Thursday, May 26, 2016

Lady, Lady I Did It (1961)

Here's another example, in the 87th Precinct series of police procedurals by Ed McBain, that highlights McBain's ability to work within conventional mystery story structures, serving up the clues fair and square and still managing to surprise with the resolution. It takes a few shortcuts along the way, such as a police hunch paying off. A bookstore is shot up and four people die. The police hunch—Steve Carella, as ever, with Bert Kling and Meyer Meyer mainly—is that only one of the four victims was the actual target. The rest are there to confuse the investigation. Well, OK. Interesting hunch. The case is further complicated by the fact that Bert Kling's girlfriend is one of the victims. Which is also convenient, because when it comes to Bert Kling and women, well, he just can't catch a break. This is a shorty, under 200 pages in mass market, so I'm willing to forgive some of this for the sake of getting on with it. There's blessed little dwelling on Kling's grief, though it's there. The victims and the case produce a number of interesting characters and situations. For the most part it's people just making their way in the big city, where it's well known that shit will happen. So some shit happens, and soon enough someone has an inspiration and the case is solved. But I love how scrupulously fair it is. The second-to-last chapter even lingers over the telltale clue, trying to help us see the course of things. But we don't, or I didn't, and so it's a pleasant flash of insight when it comes. The asides about the detectives' personal lives are running in place, especially if you're prone like me to read Kling's bad luck with women as ultimately an element of black humor on the part of McBain. Here it's early enough—though I believe Claire Townsend is already the second girlfriend Kling loses to violence—that it's less comic and more ham-fisted tragic. With Lady, Lady I Did It as #14 in the overall series, McBain has been at it long enough that he knows what he's doing and is comfortable with it: writing mystery-story police procedurals with a continuing cast of characters, some of whom are occasionally killed off. I think many of these short ones from the '50s and '60s can be effective and I'd call this one of them. There's a detective I don't remember seeing before—Di Maeo. Also Arthur Brown, Hal Willis, and Bob O'Brien, briefly. I haven't entirely made up my mind about the fairness of the title, in terms of the mystery story, but mostly I think it works and even gets away with the self-conscious tricksiness.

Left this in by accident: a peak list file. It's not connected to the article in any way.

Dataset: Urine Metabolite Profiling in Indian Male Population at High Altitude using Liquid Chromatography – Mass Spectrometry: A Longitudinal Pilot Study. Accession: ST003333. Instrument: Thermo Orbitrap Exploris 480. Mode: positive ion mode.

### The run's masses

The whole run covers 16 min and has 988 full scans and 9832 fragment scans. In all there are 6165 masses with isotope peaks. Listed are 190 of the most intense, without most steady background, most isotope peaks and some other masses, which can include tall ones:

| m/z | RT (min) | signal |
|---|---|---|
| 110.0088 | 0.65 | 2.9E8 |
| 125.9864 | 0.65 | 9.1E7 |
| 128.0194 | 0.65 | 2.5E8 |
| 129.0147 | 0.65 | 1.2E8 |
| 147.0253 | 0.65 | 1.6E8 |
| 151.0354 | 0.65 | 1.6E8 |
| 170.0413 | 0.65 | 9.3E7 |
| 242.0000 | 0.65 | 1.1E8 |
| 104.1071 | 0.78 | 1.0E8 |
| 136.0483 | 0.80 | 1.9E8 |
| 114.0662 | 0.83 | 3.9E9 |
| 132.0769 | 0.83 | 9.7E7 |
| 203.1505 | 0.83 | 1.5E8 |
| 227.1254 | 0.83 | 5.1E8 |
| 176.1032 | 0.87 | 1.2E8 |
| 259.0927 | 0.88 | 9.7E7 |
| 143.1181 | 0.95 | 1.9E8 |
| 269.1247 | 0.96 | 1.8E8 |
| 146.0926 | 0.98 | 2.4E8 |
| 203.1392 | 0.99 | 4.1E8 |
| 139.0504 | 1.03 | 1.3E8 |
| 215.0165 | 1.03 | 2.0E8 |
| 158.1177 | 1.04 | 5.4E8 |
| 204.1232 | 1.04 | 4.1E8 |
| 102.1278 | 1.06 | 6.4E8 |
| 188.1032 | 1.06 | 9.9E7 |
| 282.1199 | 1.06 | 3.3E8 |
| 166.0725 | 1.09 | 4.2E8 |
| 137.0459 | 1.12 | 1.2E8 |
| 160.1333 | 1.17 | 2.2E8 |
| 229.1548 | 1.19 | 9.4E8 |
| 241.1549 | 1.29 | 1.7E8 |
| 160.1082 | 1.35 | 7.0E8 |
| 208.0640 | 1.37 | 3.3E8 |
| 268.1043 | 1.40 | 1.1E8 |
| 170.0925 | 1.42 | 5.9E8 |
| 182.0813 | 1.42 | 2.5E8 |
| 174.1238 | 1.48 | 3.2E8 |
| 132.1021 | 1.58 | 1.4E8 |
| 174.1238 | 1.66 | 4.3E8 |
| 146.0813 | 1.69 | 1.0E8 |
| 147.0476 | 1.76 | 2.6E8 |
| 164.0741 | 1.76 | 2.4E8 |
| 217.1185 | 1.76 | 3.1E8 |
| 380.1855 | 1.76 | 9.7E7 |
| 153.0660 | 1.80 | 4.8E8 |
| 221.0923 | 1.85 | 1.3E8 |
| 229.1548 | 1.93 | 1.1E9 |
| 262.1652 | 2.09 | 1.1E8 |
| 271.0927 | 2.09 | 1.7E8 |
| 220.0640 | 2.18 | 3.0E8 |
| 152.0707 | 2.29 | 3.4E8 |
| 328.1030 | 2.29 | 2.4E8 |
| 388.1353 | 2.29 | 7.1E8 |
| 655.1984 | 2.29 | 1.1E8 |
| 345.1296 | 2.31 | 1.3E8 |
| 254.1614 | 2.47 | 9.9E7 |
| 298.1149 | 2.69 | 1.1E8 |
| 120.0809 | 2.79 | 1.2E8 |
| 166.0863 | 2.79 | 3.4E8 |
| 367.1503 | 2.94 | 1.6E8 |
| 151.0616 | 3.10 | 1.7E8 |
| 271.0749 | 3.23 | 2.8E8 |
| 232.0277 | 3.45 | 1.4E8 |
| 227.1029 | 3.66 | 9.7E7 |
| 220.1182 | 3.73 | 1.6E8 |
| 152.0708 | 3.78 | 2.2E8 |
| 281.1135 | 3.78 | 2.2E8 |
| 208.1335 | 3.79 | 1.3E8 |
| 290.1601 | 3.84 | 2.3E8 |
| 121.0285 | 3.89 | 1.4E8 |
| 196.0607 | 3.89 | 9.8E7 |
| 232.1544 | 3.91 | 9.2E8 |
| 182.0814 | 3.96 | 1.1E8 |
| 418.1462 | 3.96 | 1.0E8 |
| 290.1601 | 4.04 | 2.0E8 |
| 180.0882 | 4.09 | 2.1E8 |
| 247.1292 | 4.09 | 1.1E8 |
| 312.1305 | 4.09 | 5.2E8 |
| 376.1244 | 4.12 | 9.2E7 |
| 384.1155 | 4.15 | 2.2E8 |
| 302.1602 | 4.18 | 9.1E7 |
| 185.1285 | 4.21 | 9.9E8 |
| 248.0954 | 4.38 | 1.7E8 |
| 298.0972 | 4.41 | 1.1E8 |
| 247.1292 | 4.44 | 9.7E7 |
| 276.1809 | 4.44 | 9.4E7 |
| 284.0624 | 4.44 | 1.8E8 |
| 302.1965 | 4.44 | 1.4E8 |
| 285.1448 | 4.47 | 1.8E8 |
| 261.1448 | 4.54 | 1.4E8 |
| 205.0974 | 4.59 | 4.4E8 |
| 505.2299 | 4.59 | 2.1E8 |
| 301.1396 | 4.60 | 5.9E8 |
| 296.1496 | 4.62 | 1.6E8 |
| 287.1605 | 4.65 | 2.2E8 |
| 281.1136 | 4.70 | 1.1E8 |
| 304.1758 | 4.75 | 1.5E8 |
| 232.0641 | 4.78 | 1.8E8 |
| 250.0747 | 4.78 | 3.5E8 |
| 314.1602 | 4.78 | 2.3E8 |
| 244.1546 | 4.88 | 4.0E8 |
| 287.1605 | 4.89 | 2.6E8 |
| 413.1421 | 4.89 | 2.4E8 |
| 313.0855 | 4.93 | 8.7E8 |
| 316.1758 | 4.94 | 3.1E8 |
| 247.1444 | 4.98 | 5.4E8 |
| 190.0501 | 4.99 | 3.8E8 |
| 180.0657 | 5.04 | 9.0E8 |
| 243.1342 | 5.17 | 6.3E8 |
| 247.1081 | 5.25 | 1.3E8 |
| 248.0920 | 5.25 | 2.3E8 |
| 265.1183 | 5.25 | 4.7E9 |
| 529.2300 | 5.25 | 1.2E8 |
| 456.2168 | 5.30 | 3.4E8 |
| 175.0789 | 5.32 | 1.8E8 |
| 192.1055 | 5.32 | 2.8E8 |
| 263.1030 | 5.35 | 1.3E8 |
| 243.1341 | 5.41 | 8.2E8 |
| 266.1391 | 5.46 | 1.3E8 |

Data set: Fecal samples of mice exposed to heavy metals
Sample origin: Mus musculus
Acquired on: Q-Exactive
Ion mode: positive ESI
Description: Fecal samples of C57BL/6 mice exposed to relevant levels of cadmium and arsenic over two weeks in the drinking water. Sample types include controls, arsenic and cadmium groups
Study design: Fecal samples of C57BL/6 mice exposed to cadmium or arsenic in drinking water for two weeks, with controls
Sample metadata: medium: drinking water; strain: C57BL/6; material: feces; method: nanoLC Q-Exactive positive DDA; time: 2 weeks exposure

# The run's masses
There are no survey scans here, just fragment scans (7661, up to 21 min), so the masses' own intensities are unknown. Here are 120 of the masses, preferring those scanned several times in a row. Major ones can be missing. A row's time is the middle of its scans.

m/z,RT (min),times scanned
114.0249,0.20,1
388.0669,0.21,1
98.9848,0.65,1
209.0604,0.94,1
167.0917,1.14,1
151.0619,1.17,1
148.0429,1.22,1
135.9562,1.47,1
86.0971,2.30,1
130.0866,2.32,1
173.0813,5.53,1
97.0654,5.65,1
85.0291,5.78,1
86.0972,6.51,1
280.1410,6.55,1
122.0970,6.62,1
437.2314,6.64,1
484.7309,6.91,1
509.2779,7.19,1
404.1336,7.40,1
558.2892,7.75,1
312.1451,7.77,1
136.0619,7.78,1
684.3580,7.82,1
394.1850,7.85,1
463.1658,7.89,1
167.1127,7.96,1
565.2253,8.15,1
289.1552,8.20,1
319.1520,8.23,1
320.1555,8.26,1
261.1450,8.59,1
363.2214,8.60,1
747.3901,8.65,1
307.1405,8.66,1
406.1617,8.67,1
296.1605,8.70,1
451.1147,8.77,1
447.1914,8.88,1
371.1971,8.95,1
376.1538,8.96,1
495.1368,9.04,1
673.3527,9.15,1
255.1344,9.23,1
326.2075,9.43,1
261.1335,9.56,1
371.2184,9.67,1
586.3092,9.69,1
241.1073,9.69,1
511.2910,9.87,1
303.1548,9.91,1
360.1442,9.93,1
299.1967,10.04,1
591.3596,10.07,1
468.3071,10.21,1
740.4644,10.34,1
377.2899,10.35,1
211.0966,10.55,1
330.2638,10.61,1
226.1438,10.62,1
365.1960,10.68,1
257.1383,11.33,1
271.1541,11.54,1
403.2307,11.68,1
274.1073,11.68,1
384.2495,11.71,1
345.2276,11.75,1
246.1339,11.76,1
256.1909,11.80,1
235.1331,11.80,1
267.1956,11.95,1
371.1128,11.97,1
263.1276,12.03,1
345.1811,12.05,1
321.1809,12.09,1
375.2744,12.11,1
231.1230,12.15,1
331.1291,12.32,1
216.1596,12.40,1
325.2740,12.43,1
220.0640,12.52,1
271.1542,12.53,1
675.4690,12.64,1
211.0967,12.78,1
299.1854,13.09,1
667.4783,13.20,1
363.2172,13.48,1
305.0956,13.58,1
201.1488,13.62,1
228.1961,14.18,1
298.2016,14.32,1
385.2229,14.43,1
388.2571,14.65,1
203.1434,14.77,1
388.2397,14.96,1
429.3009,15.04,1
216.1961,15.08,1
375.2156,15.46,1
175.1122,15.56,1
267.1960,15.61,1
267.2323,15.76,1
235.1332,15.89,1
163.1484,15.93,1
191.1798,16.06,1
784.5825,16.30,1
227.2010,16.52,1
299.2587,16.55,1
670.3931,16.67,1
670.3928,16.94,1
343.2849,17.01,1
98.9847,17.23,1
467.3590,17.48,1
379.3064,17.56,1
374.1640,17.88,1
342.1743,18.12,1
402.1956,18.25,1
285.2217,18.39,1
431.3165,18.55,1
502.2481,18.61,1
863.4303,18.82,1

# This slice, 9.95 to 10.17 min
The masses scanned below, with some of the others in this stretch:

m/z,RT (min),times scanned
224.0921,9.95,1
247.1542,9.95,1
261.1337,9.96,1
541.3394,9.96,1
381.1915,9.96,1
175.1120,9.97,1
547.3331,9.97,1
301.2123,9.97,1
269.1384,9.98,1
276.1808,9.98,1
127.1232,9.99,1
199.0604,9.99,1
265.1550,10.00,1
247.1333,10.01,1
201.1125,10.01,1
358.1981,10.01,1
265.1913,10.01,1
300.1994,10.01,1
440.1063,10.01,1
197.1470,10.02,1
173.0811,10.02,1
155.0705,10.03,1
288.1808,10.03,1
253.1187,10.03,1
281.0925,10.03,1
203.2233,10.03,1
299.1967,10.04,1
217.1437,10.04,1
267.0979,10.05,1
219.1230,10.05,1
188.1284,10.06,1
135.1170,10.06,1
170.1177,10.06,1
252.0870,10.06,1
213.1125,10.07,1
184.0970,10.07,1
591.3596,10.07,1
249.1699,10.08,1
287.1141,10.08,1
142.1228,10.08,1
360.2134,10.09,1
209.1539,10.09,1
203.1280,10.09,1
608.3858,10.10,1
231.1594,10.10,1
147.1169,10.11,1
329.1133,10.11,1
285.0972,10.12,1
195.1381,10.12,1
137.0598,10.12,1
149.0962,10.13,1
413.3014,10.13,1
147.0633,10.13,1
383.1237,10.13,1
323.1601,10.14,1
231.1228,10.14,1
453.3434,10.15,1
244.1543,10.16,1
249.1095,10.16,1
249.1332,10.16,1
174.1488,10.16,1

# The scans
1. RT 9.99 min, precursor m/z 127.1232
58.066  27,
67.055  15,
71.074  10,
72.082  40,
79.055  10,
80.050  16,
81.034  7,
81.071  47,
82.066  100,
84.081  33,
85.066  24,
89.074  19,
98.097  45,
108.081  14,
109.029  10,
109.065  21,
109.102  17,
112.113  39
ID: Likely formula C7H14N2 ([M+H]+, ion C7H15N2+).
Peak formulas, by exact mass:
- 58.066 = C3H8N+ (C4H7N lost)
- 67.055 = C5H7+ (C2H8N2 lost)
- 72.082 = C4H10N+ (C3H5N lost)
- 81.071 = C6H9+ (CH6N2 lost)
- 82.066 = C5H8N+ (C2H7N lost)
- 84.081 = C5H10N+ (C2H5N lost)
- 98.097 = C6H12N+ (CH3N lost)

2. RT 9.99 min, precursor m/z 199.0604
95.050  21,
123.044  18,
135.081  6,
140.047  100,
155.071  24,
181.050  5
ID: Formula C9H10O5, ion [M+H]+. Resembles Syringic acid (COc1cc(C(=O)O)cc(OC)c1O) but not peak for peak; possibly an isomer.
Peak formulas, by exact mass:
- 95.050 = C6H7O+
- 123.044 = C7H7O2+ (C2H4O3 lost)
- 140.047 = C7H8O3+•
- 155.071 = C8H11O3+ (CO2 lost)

In case it's not at the library.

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